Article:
Crossing into Eden
(Oregon Planners' Journal, August-September 1998)
By Richard Carson
Being an Oregon planner has been a life long journey for me. I was just 15 years old when I first came to Oregon. I was a tall skinny boy with big ears. My parents sent me to visit my grandmother for two weeks in some God forsaken place called Timber, Oregon. I didn't want to go. I had my first girl friend and two weeks was an eternity. But they put me on the Amtrack train anyway, and I left Union station in Los Angeles to begin a life long journey. It was 1962.
Timber is south of Highway 26, halfway between Portland and Seaside. My grandmother helped build the town. It had a post office, a church and a bar - everything that passed for civilization in Oregon. She lived in a house with a wood burning oven. She had electricity, but was a pioneer at heart. She had come West with her parents and had even lived in a cave. She split her own wood and lived alone. She was an awesome woman. Her husband had abandoned her and two children. She had no use for men, except for me.
In the Summer of 1973, I crossed the border into Oregon again in a Volkswagen bus. I was a hippie with long hair, a wife and kids, and a bad attitude. I was now a Vietnam era veteran and bitter that I had been used by the government in a war I did not believe in. I was an idealist and a rebel. I had come to go to school at the University of Oregon to be a land use planner. I remember how in the book Ecotopia it talked about Oregon seceding from America and closing down the border. I read Ian McHarg and Kevin Lynch and I was determined to make Oregon a better world.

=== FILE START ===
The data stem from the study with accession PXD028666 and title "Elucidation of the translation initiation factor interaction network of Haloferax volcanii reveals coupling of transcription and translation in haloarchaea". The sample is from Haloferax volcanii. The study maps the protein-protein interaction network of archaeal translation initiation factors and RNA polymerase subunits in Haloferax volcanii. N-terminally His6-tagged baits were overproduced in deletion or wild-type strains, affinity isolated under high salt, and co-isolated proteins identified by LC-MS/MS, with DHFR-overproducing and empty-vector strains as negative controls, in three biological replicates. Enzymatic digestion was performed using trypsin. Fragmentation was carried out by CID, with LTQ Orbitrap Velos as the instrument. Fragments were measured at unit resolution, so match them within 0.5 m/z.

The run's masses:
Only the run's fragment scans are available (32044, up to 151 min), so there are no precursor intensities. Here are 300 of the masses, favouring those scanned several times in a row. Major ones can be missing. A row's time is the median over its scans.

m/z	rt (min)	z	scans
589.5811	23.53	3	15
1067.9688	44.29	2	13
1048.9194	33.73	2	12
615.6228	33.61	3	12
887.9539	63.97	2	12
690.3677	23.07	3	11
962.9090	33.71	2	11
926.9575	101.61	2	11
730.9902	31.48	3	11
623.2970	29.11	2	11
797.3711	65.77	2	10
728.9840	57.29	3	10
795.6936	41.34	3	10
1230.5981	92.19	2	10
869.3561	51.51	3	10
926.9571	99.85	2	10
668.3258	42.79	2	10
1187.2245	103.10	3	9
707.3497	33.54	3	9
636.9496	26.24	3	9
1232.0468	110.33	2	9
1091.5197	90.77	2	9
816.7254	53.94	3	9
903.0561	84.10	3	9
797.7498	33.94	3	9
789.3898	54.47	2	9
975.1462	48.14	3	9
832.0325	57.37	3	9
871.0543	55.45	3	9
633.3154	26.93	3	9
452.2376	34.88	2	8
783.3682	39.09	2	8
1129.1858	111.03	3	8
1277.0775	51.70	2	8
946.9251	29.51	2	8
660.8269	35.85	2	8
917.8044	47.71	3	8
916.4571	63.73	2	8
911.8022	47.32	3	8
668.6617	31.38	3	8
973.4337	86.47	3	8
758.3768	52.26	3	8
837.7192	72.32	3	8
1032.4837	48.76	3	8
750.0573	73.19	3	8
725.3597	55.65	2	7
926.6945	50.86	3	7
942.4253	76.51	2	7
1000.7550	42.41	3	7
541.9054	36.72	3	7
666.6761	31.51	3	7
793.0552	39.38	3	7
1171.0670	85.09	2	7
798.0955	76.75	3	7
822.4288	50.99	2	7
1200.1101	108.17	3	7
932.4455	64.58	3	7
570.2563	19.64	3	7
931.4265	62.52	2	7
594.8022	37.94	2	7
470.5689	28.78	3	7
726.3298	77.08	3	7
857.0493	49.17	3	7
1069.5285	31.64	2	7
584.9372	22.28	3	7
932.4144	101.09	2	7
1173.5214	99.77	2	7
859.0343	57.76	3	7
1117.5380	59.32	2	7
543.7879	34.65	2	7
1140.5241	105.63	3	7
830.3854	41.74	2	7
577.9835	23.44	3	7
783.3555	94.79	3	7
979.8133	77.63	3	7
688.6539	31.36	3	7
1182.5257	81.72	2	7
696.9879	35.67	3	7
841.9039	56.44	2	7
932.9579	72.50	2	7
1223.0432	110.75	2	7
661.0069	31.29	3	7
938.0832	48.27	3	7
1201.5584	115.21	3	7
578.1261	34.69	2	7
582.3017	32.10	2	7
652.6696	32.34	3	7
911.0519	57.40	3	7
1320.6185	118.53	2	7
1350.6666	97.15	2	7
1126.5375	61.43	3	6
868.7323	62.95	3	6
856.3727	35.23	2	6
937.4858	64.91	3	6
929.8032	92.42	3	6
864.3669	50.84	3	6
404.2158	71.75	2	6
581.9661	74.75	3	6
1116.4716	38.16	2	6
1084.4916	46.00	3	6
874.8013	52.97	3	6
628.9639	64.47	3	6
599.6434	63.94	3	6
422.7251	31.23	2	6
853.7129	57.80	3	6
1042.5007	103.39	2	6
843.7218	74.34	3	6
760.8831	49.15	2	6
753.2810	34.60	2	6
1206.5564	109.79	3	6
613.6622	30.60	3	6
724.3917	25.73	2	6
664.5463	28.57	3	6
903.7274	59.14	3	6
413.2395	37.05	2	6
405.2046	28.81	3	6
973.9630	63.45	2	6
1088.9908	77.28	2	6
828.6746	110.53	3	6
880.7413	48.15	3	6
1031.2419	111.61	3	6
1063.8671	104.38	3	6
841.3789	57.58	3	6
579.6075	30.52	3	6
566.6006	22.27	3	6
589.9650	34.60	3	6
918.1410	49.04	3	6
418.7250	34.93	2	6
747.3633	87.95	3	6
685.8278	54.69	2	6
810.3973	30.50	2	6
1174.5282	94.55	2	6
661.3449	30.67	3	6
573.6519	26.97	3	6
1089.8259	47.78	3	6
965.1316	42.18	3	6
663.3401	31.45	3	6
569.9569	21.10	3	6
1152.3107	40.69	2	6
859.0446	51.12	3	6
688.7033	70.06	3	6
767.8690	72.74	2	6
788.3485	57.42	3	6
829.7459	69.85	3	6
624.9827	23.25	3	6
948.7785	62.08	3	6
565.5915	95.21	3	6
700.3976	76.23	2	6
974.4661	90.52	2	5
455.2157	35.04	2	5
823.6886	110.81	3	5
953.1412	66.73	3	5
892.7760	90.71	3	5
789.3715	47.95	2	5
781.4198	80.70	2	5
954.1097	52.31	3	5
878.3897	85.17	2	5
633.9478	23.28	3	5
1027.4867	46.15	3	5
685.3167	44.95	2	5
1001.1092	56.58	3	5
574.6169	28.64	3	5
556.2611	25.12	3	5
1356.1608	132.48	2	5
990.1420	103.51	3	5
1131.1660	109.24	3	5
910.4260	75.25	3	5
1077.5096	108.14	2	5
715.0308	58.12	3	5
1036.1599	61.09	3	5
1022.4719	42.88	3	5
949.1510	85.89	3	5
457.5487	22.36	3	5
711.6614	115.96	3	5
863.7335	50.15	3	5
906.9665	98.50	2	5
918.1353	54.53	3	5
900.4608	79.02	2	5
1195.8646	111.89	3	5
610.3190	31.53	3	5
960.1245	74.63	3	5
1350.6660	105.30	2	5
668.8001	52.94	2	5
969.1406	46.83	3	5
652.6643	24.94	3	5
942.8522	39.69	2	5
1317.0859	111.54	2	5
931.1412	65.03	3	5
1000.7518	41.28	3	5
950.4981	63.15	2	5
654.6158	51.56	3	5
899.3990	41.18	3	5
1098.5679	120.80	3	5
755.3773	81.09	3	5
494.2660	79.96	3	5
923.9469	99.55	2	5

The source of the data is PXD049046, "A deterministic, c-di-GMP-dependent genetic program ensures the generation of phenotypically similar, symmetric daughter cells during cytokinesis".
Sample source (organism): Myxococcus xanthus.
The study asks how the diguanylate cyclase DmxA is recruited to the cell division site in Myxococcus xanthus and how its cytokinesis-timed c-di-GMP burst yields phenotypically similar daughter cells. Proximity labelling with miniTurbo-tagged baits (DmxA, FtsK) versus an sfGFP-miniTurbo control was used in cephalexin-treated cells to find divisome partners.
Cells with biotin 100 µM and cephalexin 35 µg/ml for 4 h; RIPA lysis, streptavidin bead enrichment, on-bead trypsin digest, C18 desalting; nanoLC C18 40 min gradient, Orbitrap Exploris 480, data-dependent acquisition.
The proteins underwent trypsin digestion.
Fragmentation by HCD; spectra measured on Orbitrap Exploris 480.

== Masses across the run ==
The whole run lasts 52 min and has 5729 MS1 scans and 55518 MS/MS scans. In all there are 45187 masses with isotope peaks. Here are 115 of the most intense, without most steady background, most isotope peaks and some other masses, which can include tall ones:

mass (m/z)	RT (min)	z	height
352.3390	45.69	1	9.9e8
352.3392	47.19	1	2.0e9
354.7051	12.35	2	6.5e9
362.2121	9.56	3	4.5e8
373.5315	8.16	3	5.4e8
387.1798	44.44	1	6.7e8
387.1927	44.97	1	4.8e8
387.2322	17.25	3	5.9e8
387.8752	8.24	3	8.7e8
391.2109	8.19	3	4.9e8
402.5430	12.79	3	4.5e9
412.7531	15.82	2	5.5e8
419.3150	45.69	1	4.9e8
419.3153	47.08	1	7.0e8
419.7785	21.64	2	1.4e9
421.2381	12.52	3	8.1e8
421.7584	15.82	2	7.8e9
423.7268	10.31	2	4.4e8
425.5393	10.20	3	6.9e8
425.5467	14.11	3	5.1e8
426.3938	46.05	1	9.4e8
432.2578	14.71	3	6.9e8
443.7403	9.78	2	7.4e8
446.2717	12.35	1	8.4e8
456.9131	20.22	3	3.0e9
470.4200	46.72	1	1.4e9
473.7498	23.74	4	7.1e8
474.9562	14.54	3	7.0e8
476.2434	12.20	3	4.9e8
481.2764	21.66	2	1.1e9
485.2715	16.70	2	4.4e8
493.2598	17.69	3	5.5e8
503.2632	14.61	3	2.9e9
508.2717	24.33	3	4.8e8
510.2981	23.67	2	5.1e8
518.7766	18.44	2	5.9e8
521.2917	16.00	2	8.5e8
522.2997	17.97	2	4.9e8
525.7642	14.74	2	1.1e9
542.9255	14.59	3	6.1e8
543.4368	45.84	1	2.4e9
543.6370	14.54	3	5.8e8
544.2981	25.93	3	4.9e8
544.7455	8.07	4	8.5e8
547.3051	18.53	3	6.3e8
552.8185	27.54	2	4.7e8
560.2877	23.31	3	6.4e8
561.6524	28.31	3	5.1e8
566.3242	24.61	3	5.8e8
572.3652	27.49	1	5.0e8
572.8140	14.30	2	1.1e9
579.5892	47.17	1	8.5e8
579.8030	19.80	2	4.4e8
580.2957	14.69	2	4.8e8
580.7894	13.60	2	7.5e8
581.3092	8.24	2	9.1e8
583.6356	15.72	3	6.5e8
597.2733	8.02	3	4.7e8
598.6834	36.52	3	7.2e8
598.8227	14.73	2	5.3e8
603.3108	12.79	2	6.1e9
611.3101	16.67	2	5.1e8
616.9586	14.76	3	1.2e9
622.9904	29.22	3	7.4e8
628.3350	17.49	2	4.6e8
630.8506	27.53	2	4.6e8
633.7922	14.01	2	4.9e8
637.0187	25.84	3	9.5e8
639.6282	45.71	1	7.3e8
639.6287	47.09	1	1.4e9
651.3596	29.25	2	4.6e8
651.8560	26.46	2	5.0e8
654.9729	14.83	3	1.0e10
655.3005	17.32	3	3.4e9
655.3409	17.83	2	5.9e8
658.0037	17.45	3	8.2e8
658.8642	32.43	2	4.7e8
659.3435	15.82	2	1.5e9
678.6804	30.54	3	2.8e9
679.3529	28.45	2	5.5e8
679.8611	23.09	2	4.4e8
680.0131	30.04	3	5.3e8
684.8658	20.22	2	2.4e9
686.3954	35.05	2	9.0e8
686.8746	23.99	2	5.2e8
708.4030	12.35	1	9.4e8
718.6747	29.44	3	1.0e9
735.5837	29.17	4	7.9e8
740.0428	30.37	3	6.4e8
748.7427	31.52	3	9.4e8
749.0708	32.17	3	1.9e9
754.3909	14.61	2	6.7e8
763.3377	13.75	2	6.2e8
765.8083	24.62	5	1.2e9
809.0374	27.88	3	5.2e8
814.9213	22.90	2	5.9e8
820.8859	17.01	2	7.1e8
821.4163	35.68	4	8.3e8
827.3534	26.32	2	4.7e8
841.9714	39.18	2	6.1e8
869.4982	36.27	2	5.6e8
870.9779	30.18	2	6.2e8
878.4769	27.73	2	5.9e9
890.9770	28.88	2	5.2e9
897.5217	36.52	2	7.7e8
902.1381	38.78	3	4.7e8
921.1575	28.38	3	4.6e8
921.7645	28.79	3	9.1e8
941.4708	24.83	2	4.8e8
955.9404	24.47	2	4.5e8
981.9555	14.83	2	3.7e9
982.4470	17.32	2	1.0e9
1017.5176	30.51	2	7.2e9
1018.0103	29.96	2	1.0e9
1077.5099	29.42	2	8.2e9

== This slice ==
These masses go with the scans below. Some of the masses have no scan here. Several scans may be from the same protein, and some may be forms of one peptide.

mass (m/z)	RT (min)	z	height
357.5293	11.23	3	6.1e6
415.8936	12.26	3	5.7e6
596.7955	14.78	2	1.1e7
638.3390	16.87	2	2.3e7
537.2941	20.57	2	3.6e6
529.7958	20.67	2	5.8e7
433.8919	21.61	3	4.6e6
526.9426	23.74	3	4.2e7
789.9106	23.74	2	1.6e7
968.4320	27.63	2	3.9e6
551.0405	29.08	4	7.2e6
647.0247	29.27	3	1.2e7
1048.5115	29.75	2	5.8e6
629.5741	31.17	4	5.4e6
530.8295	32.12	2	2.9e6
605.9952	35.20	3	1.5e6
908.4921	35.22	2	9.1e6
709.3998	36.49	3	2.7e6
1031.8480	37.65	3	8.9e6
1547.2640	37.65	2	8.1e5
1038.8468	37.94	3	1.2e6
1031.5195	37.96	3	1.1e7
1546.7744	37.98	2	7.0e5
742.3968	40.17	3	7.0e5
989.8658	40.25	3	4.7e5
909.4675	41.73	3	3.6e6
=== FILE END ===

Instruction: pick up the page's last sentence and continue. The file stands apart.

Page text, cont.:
Then came the recession of the early 1980s. If you were a planner or a developer, you had no work. It was a hard time. People moved out of the state, families fell apart and a quiet desperation fell over the state. I went to work in the Oregon Economic Development Department, for Governor Atiyeh and then for Neil Goldshcmidt, to put people back to work. Slowly the economic tide changed. First the Japanese came here to build their high tech plants. NEC, Fujitsu and Epson marveled at how cheap land was, how eager people were to work and how little racism there was.
I now have a grand child who was born in Oregon. My hope is that he understands that, although he is a native Oregonian, he is a descendant of immigrants. I hope he will always open his arms to others that come to this great land.
Richard Carson is the editor of the Oregon Planners' Journal.